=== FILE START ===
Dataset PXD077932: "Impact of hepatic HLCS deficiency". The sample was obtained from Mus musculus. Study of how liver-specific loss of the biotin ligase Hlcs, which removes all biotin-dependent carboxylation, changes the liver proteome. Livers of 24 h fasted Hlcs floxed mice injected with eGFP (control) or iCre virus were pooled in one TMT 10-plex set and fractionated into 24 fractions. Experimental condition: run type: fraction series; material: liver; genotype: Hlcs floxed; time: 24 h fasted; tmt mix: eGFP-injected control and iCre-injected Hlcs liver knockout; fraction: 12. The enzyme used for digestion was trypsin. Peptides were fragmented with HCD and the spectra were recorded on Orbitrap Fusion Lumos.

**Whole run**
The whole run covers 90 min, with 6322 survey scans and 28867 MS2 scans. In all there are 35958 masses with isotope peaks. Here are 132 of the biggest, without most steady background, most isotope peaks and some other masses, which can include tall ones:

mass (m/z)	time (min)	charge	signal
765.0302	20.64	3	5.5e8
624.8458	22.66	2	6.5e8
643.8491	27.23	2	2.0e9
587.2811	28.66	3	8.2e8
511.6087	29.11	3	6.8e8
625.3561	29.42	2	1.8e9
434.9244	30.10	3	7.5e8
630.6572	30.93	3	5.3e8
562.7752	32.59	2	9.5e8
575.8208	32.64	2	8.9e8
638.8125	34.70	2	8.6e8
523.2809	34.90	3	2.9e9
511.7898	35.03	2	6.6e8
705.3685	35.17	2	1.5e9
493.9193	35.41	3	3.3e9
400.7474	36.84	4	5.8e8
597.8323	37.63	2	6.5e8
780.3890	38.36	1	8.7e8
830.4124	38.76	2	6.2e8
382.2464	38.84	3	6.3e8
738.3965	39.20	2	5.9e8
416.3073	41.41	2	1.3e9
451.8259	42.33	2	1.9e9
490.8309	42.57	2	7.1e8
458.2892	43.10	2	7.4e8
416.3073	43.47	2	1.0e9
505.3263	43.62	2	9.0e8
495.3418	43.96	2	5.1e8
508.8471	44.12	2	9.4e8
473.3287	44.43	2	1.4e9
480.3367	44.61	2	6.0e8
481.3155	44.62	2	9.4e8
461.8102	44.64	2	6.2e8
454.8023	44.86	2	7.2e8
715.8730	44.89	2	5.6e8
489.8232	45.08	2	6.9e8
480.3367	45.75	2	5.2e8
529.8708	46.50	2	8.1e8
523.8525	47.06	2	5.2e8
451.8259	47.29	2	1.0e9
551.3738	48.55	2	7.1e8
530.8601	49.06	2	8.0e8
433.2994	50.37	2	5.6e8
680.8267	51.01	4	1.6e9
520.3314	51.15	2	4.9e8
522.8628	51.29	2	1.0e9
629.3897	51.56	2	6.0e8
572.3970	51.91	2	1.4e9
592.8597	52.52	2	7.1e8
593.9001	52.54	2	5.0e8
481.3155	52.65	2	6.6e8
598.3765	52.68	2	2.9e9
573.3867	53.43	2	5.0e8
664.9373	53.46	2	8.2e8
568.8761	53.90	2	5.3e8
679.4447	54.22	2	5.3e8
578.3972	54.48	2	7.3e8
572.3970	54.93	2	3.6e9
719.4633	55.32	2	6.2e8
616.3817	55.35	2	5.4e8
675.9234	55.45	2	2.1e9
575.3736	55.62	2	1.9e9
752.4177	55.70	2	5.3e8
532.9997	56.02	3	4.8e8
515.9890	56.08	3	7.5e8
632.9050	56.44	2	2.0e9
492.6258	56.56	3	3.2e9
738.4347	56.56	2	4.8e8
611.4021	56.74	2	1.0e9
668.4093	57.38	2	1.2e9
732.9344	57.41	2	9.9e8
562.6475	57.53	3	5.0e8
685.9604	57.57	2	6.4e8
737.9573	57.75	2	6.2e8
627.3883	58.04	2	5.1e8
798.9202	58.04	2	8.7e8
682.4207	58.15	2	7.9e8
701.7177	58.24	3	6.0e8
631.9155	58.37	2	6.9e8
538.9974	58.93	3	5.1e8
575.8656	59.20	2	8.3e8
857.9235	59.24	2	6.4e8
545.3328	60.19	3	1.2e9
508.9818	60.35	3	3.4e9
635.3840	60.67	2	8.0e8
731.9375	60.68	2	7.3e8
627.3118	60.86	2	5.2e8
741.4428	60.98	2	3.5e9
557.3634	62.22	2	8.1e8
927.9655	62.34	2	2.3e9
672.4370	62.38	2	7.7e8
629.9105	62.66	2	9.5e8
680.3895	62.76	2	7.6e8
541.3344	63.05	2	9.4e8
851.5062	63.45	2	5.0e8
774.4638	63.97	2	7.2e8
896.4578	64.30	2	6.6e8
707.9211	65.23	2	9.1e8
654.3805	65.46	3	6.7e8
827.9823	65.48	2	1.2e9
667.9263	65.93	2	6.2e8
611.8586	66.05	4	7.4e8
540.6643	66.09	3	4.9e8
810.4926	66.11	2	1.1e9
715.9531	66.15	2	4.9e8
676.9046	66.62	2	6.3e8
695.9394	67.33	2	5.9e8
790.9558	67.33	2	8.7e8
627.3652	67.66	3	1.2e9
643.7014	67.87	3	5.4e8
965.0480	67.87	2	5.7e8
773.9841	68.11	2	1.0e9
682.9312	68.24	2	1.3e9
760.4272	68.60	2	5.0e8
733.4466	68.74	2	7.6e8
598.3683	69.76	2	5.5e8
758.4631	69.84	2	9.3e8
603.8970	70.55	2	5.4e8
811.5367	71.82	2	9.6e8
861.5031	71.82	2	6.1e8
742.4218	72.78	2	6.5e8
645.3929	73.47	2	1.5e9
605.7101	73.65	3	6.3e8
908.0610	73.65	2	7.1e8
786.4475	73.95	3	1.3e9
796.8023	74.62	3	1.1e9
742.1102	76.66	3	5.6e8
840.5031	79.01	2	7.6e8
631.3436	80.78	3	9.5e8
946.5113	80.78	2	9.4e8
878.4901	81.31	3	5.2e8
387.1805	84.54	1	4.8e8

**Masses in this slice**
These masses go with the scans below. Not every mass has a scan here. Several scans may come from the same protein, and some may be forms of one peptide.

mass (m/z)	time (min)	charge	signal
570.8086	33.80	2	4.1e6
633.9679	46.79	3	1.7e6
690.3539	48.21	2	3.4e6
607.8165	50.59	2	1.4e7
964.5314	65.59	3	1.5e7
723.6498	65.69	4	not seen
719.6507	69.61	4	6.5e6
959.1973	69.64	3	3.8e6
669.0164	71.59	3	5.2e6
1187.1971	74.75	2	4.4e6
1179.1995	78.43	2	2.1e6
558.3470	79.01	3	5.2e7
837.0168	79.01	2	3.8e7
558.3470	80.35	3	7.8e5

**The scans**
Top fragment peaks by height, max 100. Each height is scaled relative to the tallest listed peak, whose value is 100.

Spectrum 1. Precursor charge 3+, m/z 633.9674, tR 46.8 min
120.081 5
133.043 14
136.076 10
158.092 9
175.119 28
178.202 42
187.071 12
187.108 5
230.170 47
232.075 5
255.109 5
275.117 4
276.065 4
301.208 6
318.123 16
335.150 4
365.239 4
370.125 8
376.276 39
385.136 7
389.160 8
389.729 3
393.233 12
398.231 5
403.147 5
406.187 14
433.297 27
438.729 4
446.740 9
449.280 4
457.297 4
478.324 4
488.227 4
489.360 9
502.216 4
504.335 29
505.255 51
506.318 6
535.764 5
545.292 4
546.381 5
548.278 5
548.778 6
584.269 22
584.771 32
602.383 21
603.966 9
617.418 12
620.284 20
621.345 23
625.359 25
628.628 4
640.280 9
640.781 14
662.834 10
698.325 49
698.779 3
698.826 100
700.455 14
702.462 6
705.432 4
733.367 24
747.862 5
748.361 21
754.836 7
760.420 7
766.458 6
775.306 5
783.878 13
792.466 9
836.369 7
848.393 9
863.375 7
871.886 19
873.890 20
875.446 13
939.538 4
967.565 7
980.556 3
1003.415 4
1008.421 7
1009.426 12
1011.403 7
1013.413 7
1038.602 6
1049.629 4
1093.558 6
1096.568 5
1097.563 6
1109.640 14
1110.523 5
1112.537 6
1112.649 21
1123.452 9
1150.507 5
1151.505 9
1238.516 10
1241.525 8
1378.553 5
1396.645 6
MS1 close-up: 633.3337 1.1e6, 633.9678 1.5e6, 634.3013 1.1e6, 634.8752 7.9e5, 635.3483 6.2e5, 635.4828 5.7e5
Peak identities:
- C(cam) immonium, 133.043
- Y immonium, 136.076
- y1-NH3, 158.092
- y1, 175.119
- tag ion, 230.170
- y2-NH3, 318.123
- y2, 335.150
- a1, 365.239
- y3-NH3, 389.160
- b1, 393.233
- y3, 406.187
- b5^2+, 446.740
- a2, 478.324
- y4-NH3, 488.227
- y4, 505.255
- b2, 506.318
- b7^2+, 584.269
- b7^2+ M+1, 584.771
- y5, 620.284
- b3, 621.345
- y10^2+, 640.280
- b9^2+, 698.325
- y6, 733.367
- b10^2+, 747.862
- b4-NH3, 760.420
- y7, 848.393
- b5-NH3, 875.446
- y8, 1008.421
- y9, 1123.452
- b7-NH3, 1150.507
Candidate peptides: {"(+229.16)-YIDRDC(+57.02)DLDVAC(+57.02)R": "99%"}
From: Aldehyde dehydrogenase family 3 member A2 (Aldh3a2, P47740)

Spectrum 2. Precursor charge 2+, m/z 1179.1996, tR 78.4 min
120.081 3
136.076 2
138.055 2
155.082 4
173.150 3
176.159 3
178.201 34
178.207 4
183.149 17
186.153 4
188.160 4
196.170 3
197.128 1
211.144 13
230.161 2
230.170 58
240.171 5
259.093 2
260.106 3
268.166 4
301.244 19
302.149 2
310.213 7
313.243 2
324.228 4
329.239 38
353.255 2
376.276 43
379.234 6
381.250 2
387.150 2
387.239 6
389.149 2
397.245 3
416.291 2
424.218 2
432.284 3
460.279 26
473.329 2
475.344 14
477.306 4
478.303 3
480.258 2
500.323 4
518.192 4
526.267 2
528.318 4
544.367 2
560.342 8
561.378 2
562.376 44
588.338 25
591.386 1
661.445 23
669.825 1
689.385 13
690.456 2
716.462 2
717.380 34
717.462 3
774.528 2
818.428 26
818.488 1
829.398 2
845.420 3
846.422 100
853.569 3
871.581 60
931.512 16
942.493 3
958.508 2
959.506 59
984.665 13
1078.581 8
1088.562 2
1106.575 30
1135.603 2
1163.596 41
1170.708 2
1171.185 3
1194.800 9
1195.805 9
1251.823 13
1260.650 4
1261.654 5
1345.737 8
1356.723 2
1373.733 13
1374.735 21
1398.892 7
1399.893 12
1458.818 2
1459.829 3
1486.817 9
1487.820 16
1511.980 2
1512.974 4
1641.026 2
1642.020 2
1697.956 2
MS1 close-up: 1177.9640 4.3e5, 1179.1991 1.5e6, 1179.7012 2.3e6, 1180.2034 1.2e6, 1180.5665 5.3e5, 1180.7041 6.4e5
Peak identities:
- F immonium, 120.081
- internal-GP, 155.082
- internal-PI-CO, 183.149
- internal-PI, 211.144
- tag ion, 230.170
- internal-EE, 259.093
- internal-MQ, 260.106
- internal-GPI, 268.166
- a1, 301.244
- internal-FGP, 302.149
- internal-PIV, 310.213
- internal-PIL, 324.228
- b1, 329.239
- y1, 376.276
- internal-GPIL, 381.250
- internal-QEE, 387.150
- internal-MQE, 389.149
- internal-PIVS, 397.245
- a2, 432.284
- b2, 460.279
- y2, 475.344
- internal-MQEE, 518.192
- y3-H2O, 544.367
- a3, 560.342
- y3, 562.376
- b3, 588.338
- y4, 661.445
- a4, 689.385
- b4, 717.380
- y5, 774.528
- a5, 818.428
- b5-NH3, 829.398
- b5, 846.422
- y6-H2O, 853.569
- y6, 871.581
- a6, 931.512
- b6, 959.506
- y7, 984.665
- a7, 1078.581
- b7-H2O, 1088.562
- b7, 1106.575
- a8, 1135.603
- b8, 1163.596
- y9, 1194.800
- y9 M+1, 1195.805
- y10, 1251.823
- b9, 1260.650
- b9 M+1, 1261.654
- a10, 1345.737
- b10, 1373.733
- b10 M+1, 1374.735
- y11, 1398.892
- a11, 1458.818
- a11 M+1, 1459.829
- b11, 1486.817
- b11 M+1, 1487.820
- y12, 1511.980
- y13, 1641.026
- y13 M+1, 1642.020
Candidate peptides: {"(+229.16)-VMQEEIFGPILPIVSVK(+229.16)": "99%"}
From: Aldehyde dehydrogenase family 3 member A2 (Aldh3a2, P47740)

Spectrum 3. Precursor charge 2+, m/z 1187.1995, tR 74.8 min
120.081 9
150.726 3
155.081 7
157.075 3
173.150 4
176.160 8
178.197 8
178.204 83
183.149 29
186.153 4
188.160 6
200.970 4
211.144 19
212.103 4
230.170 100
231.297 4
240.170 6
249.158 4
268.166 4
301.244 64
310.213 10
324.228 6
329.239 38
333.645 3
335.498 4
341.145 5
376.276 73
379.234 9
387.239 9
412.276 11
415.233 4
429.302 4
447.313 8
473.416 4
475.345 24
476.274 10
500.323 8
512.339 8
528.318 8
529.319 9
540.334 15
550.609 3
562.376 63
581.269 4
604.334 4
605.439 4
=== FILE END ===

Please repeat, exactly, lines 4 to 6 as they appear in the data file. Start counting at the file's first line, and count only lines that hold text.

mass (m/z)	time (min)	charge	signal
765.0302	20.64	3	5.5e8
624.8458	22.66	2	6.5e8